Monthly Archives: April 2012

Measles “outbreak” – figures don’t stack up!

Just reading a recent news release from the Health Protection Agency (HPA) regarding a measles “outbreak” on Merseyside. As usual the same old scare tactics are being used to get kids immunised with the MMR (measles/mumps/rubella) vaccine.

Taken from HPA website

Measles on Merseyside – latest

26 March 2012

A measles outbreak on Merseyside is now the largest in the North West since MMR vaccine was introduced in 1988. To date there have been 113 laboratory confirmed cases and a further 43 probable cases are under review.

Twenty-eight people needed hospital inpatient treatment and three of these, two adults and a child, were extremely ill but have thankfully recovered and been allowed to return to their homes.

A feature of the outbreak is that approximately 29 of the confirmed cases are in teenagers (over the age of 15) and young adults who were not vaccinated as children. There are also 27 cases in children under the age of 13 months who were too young to be vaccinated.

The majority of the remaining cases (31) are in unvaccinated children aged between 13 months and five years. (For the sake of completeness, there have been nine cases in children aged 5-9 years and five cases in children aged 10-14).

Dr. Roberto Vivancos, a specialist with the HPA’s Cheshire and Merseyside Health Protection Unit, said: “Measles is highly infectious and anyone who has not previously been vaccinated is at risk when it gets into a community, as it has done here.

“In this outbreak we have seen measles spreading amongst unvaccinated children, teenagers and young adults and affecting infants and toddlers who are too young to be vaccinated. Our advice to teenagers and young adults is to arrange vaccination now. Speak to your family doctor. It’s not too late. Our advice to parents is, arrange to have your children vaccinated regardless of their ages. If you are not sure if they have been immunised in the past, check with your family doctor.”

It goes on to say about it being a serious disease, blah blah blah…

So from this blurb you would have the impression that you are far more likely to get measles if you  haven’t had th vaccine…

Cast your mind not so far back to 2011 when it was reported  that a massive measles outbreak occurred in Europe with France in particular being hit hard with over 7,000 cases bring reported between January to April 2011. However, looking at the World Health Organisations (WHO) own figures France had a 90% vaccine uptake of a “measles-containing” vaccine in 2010. So, this beggars the question if 90% of the french population were immunised in 2010 why did that country have a massive outbreak at the beginning of 2011? The total reported cases for 2011 was 15213. Do you know how many deaths there were from all of these 15213 cases? 6! Yes a mighty 0.04% people who contracted measles died. Similarly in The former Yugoslav Republic of Macedonia which had the highest incidence of measles per million population the vaccine uptake has been very high according to WHO figures (98% in 2010).

Surely if a country has virtually 100% vaccination rates for measles and has a massive outbreak of this disease then shouldn’t this raise serious questions regarding the vaccine? This doesn’t get reported. Why? We should all be asking the health authorities and the media this very question.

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Aspartame – good or bad guy?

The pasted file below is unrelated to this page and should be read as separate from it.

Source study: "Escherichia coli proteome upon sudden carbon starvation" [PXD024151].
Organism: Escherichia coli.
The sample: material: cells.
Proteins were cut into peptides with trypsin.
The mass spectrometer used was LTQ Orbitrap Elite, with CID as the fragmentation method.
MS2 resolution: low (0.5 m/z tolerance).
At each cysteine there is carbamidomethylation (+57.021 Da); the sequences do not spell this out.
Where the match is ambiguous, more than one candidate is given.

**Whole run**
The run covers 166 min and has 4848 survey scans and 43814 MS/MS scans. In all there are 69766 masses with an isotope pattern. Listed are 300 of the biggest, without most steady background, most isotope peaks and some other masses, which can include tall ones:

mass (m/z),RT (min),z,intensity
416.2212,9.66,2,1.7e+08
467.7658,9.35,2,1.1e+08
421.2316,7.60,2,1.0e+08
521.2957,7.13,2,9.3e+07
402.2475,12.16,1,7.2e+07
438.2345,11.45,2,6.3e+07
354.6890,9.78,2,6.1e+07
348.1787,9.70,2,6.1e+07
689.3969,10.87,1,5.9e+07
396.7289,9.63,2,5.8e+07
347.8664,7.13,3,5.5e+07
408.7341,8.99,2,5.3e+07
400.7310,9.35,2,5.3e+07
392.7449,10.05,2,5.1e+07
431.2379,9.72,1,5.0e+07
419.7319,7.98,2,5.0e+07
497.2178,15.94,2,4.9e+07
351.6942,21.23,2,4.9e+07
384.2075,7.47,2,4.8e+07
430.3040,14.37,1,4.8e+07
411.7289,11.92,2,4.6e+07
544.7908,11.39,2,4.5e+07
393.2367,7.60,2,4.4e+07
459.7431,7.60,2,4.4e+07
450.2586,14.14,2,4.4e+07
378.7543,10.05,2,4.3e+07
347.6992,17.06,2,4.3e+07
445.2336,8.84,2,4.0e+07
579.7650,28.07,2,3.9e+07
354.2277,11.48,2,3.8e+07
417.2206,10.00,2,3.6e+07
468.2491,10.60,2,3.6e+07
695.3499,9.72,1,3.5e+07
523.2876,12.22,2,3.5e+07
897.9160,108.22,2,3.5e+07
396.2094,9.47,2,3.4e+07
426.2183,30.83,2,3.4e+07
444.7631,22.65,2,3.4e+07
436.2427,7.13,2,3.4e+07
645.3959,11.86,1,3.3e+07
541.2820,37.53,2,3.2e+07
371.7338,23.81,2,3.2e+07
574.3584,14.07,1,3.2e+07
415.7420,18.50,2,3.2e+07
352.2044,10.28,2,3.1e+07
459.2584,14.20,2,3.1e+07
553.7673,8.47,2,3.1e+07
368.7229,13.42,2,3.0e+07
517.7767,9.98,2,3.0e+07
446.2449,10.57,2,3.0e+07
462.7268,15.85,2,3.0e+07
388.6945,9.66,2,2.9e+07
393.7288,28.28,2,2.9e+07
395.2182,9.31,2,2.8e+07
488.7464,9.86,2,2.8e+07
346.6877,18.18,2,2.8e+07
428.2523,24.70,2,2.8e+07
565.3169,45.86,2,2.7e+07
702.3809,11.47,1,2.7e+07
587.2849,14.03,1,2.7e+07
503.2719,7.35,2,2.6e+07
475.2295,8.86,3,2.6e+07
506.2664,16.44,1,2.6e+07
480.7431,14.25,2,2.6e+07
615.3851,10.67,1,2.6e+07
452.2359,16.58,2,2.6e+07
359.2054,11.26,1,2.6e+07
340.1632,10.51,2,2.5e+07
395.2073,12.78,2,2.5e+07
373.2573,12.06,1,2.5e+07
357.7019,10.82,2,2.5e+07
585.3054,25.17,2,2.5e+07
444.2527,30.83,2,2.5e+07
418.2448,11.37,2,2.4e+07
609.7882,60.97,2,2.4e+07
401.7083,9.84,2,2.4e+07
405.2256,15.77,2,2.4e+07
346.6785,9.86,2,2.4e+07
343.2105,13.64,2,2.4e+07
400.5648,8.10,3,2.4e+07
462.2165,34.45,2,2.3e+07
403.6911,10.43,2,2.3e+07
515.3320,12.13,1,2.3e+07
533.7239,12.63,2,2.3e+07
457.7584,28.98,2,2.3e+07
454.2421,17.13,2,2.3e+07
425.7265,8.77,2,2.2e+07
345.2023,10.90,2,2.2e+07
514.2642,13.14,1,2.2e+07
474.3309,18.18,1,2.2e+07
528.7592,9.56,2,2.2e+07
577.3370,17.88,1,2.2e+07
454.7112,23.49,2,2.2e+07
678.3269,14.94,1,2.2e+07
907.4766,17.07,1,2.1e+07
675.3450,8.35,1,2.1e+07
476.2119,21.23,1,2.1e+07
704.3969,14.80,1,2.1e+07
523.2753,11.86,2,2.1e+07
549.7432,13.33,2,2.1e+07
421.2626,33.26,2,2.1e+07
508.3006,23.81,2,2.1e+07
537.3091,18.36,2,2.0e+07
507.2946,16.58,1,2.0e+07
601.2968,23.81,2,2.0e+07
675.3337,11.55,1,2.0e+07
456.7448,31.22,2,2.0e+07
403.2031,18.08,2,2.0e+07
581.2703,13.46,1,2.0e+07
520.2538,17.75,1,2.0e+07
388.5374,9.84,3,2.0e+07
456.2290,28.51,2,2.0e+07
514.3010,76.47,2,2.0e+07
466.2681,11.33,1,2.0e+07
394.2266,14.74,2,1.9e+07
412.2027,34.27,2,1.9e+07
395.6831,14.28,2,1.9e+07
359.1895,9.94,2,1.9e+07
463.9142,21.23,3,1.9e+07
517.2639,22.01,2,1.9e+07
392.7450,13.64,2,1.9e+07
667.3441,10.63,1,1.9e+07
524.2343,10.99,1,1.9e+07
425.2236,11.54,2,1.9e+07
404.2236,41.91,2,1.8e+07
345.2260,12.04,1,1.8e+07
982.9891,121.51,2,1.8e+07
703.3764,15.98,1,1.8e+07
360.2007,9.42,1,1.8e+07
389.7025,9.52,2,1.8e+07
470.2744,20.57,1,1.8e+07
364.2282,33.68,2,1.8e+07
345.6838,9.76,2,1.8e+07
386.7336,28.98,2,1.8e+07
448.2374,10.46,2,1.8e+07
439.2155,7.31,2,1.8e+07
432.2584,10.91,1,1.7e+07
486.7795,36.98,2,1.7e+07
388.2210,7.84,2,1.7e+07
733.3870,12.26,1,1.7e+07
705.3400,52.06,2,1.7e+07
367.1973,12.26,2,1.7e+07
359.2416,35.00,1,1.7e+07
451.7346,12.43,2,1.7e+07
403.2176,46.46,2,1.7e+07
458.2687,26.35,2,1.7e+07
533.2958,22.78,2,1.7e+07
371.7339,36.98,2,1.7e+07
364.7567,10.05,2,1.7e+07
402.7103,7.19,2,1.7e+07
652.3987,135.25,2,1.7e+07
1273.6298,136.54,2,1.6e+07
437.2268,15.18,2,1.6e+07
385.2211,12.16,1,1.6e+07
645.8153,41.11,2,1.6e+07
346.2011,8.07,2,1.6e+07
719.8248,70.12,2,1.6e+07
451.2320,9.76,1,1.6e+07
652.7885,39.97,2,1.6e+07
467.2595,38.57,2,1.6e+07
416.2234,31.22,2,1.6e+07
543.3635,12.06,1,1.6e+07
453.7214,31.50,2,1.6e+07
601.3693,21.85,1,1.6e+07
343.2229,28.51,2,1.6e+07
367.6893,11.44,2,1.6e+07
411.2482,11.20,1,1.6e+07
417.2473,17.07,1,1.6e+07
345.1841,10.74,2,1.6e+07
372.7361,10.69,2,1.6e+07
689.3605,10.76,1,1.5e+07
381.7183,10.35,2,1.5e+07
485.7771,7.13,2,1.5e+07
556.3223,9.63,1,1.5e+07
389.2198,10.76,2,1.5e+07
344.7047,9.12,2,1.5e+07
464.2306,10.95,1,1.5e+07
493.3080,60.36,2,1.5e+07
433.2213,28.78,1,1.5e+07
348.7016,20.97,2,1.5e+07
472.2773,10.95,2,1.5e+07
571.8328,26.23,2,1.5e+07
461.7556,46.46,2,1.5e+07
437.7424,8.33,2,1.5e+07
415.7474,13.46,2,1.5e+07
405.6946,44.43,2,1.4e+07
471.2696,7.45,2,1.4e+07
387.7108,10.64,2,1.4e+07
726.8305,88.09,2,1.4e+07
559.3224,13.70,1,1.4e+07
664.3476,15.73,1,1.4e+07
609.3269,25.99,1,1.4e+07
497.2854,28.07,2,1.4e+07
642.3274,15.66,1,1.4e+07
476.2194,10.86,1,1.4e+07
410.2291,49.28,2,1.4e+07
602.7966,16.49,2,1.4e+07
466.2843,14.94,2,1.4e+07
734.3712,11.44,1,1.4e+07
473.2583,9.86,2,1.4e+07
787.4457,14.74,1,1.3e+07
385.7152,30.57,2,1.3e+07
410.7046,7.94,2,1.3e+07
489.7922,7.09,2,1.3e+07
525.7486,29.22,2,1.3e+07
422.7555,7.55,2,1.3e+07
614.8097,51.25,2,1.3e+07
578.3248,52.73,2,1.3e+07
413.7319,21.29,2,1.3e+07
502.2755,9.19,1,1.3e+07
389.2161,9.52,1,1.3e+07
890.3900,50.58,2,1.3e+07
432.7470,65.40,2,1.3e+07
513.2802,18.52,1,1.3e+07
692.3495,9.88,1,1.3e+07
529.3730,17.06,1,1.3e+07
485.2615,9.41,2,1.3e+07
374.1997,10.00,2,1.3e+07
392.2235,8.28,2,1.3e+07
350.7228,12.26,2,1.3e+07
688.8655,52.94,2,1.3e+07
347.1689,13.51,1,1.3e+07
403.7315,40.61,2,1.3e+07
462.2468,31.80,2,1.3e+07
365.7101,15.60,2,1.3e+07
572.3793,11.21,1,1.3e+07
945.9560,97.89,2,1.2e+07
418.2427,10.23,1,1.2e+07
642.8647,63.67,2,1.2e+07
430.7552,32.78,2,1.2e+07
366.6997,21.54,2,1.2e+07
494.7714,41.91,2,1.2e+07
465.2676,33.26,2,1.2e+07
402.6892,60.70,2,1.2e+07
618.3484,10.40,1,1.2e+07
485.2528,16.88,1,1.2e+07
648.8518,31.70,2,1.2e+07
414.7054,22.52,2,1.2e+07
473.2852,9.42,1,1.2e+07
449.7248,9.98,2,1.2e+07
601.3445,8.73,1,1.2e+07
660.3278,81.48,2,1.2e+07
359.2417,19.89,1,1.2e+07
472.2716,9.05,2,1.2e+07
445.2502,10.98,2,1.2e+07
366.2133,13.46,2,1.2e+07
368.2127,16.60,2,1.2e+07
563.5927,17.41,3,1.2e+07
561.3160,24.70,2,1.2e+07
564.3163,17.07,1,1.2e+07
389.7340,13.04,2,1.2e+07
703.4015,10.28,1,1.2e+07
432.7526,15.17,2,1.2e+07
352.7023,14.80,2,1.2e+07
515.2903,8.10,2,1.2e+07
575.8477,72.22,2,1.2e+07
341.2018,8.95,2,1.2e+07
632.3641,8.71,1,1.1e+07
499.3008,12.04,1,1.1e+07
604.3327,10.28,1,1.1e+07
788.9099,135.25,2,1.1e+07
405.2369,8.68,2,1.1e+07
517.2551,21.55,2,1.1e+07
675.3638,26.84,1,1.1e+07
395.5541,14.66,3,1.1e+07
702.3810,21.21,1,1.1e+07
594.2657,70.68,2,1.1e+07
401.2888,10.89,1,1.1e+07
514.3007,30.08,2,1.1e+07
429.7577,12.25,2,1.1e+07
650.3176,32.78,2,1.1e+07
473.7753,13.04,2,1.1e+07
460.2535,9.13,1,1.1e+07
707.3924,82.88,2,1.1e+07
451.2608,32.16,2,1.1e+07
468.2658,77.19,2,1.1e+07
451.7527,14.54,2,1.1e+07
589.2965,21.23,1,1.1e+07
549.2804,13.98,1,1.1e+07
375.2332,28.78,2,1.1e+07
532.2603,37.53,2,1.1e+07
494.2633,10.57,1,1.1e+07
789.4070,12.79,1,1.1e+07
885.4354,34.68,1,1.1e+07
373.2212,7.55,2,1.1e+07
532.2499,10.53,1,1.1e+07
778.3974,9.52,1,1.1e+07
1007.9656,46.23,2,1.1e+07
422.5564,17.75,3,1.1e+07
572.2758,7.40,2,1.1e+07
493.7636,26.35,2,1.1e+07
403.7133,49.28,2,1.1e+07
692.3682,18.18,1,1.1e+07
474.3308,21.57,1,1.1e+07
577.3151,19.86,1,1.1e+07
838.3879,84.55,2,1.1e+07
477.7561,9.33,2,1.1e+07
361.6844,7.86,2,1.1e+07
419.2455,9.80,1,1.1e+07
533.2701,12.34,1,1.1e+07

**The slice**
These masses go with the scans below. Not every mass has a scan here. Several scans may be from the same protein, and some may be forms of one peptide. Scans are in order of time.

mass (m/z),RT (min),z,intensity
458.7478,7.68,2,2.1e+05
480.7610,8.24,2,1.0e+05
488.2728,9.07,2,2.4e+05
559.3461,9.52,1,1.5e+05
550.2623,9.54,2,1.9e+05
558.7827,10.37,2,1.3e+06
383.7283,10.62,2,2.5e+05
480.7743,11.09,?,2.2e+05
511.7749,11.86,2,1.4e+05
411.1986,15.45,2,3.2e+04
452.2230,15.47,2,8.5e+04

The other day I came across a BBC article about Coca-Cola and Pepsi changing their recipe to reduce one of its ingredients as it is classed as a carcinogen (cancer causing) which sort of sounds good but it seems it’s just so it doesn’t have to list it as a carcinogen on the label…read about it here. It also reminded me about the contraversy regarding the use of artificial sweeteners in our drinks and foods, notably Aspartame. So I visited the Coca Cola website to se what they had to say about this. After a few minutes trying to get to the right area I came across a Q & A section on artificial sweeteners where the following is stated under the heading:

Misperception: Use of low- and no-calorie sweeteners increases the risk of negative health effects

“There is no scientific evidence that foods with low- and no-calorie sweeteners increase the risk of other diseases or health concerns. There is an exception for individuals born with a rare hereditary disease called phenylketonuria (PKU), which prevents them from breaking down one of the amino acids found in aspartame. Therefore, foods and drinks that are sweetened with aspartame must include a warning statement to keep individuals with this disease from unknowingly using this sweetener.”

Which all sounds hunkey dory. However, just searching on a health newsletter I subscribe to and wholly recommend – WDDTY (What Doctors Don’t Tell You) I found the following article which highly concerned me with regards to Aspartame. To read the full article you’ll need to register (it’s free and well worth it). In this article Dr Erik Millstone (Science Policy Research Unit, University of Sussex) “…maintains that aspartame was accepted in the UK on the basis of animal tests which weren’t properly conducted. According to his evidence, the 15 pivotal studies leading to aspartame approval both in the US and the UK had serious flaws or demonstrated risk.” The article also highlights many studies into the safety (or lack of) of Aspartame. In another article Dr Millstone looks into the increase rates of brain cancers following the introduction of Aspartame to the market. Find the article here. In this article he also questions whether anyone apart from diabetics need artificial sweeteners as the increased use of sweeteners hasn’t seen the same decrease in sugar consumption. Furthermore, he believes that using such artificial sweeteners as a diet aid as they “…are at best ineffective and at worst counter-productive.”